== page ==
Chief Medical Officer's Report Part 2: The Health of the Nation

The second section is a report card which presents the surveillance data on the health of the nation. The report contains a summary of the data. These can interpret trends to inform how we continuously improve our management of health and disease

Health Improvement:

Premature mortality

Premature mortality has reduced substantially in recent years, down 38% since 1994. There have been particularly large falls in early deaths due to heart disease (71%) and stroke (69%) over the last 2 decades, while premature deaths due to cancer - the leading cause of death - have reduced by 28% over the same period. However, around 20,000 people in Scotland still died before the age of 75 in 2014.

Death rates (<75y) per 100,000 population by selected causes, Scotland 1994-2014

Death rates (75y) per 100,000 population by selected causes, Scotland 1994-2014

There is a clear association between excess mortality and mental wellbeing. A recent population-based historical cohort study found that the average reduction in lifespan in those previously hospitalised for mental disorder compared with the general population is 17 years. People with eating disorders (39-year reduction) and 'complicated' personality disorders (27.5-year reduction) were worst affected.

The Scottish Government's Long term Monitoring of Health Inequalities Headline Indicators Report shows that the absolute gap in premature mortality between the most and least deprived deciles has continued to reduce since 2002. However, in 2013 premature mortality relative rates were 3.2 times higher in the most deprived areas than in the least deprived areas, compared to 2.7 times higher in 1997.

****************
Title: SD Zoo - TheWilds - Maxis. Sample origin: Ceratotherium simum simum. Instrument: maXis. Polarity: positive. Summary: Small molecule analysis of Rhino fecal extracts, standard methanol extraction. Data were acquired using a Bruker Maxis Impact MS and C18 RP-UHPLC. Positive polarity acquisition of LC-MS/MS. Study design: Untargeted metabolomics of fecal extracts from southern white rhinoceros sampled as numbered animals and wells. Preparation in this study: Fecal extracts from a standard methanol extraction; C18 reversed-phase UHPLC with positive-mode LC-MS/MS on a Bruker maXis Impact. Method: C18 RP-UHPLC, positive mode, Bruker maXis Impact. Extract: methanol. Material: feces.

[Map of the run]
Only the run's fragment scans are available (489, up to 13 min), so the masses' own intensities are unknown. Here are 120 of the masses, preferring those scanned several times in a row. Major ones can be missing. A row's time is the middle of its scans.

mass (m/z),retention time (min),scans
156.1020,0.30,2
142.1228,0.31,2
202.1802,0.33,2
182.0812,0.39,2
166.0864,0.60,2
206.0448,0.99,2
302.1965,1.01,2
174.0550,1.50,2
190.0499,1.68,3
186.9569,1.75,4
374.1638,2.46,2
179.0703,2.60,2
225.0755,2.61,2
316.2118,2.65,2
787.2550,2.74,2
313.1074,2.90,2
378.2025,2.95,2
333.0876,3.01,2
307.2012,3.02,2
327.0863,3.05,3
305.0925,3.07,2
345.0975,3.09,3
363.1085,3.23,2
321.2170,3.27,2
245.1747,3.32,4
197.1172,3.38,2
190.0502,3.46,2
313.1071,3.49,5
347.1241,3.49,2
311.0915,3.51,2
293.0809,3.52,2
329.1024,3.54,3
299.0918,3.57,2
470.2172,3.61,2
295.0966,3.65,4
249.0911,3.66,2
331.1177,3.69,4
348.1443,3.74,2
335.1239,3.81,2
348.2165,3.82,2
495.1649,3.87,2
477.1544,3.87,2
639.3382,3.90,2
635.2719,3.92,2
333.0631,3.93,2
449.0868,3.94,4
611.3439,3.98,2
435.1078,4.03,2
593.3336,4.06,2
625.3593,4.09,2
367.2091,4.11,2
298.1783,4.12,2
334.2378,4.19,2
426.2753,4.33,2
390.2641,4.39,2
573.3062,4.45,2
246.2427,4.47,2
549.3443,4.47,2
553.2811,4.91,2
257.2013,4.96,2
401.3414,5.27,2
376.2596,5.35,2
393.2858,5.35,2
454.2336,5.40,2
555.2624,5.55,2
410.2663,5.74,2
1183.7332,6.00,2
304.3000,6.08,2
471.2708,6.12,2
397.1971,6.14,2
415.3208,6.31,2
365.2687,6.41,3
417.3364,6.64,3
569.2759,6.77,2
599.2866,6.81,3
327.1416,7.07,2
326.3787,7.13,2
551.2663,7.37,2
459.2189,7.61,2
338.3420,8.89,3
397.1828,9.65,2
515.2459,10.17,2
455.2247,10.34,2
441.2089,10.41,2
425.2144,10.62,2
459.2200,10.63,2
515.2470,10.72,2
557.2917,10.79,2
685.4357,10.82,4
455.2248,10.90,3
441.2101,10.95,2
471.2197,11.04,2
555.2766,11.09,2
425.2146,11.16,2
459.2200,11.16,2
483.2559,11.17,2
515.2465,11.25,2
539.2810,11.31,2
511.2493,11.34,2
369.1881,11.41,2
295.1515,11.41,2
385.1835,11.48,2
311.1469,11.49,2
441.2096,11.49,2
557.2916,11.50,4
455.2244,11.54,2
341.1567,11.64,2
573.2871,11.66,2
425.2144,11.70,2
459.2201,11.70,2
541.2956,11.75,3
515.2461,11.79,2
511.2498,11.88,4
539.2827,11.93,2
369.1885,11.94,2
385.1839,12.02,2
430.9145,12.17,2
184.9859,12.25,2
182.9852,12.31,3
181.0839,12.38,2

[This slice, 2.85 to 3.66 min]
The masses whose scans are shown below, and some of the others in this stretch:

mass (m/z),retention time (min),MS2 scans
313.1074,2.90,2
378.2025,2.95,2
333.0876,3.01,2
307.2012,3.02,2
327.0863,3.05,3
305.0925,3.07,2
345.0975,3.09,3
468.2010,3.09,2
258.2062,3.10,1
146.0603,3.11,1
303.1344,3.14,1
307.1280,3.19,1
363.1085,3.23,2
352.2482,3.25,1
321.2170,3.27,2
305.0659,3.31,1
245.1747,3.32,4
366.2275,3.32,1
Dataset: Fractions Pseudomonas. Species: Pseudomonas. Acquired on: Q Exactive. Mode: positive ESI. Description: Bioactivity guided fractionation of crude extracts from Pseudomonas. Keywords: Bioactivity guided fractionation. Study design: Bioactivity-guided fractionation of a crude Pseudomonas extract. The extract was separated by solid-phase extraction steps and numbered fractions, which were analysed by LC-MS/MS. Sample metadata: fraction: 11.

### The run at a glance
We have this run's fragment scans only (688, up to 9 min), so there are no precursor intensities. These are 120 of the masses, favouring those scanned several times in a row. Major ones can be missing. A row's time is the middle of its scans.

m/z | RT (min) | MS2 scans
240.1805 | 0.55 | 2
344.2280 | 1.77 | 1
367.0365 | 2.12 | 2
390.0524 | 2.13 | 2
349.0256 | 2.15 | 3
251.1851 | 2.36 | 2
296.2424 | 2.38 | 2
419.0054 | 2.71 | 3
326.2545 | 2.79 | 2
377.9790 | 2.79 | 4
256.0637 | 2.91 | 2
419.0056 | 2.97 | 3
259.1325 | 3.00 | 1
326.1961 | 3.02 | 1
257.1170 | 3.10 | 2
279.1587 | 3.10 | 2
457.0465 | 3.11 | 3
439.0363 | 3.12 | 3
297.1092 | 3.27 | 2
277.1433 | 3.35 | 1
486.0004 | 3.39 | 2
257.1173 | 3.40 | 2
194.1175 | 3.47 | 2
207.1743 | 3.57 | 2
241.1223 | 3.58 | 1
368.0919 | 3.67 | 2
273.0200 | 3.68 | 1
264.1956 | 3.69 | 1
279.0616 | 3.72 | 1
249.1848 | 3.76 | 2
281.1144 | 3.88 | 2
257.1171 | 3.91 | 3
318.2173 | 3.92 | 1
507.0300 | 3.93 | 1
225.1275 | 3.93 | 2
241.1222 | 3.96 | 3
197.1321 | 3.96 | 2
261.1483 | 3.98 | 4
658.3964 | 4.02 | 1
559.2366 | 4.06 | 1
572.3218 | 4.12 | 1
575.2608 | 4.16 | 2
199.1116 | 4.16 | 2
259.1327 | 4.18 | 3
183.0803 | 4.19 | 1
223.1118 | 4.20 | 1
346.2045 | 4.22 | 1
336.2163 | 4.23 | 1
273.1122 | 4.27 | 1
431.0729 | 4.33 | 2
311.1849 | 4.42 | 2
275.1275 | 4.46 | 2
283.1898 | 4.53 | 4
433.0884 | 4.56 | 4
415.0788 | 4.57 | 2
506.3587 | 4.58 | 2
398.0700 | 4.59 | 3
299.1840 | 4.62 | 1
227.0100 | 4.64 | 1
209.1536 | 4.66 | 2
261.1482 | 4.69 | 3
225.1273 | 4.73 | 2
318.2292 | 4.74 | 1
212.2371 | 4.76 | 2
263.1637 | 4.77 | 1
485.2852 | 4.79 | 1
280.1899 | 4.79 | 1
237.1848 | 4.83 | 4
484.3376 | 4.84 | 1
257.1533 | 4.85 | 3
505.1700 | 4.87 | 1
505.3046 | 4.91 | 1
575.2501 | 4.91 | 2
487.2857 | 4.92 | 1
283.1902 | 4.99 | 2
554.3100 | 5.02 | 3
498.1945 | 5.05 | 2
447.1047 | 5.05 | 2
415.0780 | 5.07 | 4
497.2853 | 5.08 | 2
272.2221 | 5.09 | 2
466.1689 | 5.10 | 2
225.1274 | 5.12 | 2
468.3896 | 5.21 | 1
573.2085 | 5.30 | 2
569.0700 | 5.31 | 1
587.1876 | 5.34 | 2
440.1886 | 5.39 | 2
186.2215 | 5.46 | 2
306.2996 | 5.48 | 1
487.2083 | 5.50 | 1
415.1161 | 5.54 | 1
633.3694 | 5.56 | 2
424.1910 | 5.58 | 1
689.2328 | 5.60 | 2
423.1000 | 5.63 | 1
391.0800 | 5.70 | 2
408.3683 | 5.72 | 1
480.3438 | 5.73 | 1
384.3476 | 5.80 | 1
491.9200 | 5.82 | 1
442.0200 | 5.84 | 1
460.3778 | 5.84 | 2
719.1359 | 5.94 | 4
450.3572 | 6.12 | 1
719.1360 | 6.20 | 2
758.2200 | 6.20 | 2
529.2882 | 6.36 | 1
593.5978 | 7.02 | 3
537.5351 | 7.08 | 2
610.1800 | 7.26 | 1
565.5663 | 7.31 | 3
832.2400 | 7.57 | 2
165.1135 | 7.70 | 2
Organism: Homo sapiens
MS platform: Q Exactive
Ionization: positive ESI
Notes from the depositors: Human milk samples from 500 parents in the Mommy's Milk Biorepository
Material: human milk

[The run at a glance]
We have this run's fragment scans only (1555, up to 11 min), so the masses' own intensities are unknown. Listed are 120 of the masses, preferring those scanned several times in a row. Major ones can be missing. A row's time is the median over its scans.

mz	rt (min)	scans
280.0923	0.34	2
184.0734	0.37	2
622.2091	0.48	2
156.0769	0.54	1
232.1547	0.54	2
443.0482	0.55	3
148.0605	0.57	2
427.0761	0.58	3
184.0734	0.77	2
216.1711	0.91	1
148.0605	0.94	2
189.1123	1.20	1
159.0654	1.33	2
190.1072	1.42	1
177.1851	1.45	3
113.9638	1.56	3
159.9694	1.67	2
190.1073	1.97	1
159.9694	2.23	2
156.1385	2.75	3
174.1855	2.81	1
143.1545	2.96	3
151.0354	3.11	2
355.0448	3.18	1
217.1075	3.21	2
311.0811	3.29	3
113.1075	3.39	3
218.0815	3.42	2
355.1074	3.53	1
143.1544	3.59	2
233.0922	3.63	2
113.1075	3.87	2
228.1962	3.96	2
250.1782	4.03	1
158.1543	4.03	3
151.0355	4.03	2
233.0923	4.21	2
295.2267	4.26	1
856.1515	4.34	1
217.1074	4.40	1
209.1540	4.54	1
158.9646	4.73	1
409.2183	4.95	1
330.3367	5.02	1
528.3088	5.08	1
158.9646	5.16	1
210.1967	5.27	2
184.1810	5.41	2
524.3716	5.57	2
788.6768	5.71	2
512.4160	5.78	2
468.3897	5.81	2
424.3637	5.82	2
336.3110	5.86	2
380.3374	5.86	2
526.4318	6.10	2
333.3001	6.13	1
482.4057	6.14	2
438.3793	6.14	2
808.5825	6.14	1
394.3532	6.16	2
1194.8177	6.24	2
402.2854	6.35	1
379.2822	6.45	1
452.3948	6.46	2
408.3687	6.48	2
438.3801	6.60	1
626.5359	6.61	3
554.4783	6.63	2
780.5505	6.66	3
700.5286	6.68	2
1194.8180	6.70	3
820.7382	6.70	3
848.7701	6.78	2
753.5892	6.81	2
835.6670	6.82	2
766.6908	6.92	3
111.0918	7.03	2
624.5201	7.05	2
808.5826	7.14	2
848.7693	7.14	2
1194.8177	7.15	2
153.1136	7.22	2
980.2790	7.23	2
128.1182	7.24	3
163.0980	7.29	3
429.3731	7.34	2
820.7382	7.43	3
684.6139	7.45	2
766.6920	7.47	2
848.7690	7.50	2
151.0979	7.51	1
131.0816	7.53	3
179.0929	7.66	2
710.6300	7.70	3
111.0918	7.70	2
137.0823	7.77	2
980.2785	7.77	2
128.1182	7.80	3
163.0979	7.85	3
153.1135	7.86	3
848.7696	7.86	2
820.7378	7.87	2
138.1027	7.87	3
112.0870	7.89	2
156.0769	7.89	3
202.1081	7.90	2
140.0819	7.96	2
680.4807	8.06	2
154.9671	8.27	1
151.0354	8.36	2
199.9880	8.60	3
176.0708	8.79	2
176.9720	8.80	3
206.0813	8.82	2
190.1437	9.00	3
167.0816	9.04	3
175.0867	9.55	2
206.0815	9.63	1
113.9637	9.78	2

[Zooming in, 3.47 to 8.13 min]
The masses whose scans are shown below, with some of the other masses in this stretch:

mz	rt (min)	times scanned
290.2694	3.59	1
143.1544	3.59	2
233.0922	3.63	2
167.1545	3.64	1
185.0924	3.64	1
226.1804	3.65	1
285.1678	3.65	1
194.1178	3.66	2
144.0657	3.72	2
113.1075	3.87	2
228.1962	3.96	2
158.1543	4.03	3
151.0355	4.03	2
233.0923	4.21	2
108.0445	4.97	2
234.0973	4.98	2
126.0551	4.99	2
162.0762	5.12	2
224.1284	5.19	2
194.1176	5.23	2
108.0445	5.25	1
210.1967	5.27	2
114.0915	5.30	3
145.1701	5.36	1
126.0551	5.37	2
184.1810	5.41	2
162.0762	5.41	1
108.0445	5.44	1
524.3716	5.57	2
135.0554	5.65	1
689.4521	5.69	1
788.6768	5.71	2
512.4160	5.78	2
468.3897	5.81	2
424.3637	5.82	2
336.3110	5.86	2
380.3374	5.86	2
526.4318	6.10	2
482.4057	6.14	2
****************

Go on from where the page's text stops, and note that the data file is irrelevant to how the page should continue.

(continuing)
All-cause mortality (<75y) by deprivation, Scotland 1997-2013
(European Age-Standardised Rates per 100,000)

All-cause mortality (75y) by deprivation, Scotland 1997-2013


Co-morbidity is the concurrent existence of 2 or more health conditions in the same individual. The clinical consequences of co-morbidity on outcomes for people and for health and care systems are widely acknowledged. For example, the challenges associated with delivering effective, safe and person-centred treatment, care and support in the context of health and care systems and guidelines that are largely structured around single diseases.

The World Health Organisation (WHO) considers mental wellbeing to be fundamental to their definition of health. Mental disorders often co-exist with other diseases, including cancers and cardiovascular disease, and risk factors such as obesity, excessive alcohol consumption, and low levels of physical activity, are common to both mental disorders and other non-communicable diseases.

The Scottish Health Survey (SHeS) shows that 46% of adults (aged 16 and over) had at least one long-term condition. This figure was comprised of 31% who had one or more limiting conditions, and 15% with only non-limiting conditions. Of those with at least one limiting physical condition, just over a quarter (26%) showed signs of the presence of a psychiatric disorder. Conversely, almost half (48%) of those showing signs of a psychiatric disorder also had a limiting physical condition.

Co-morbidity in Scotland, 2012-14

Co-morbidity in Scotland, 2012-14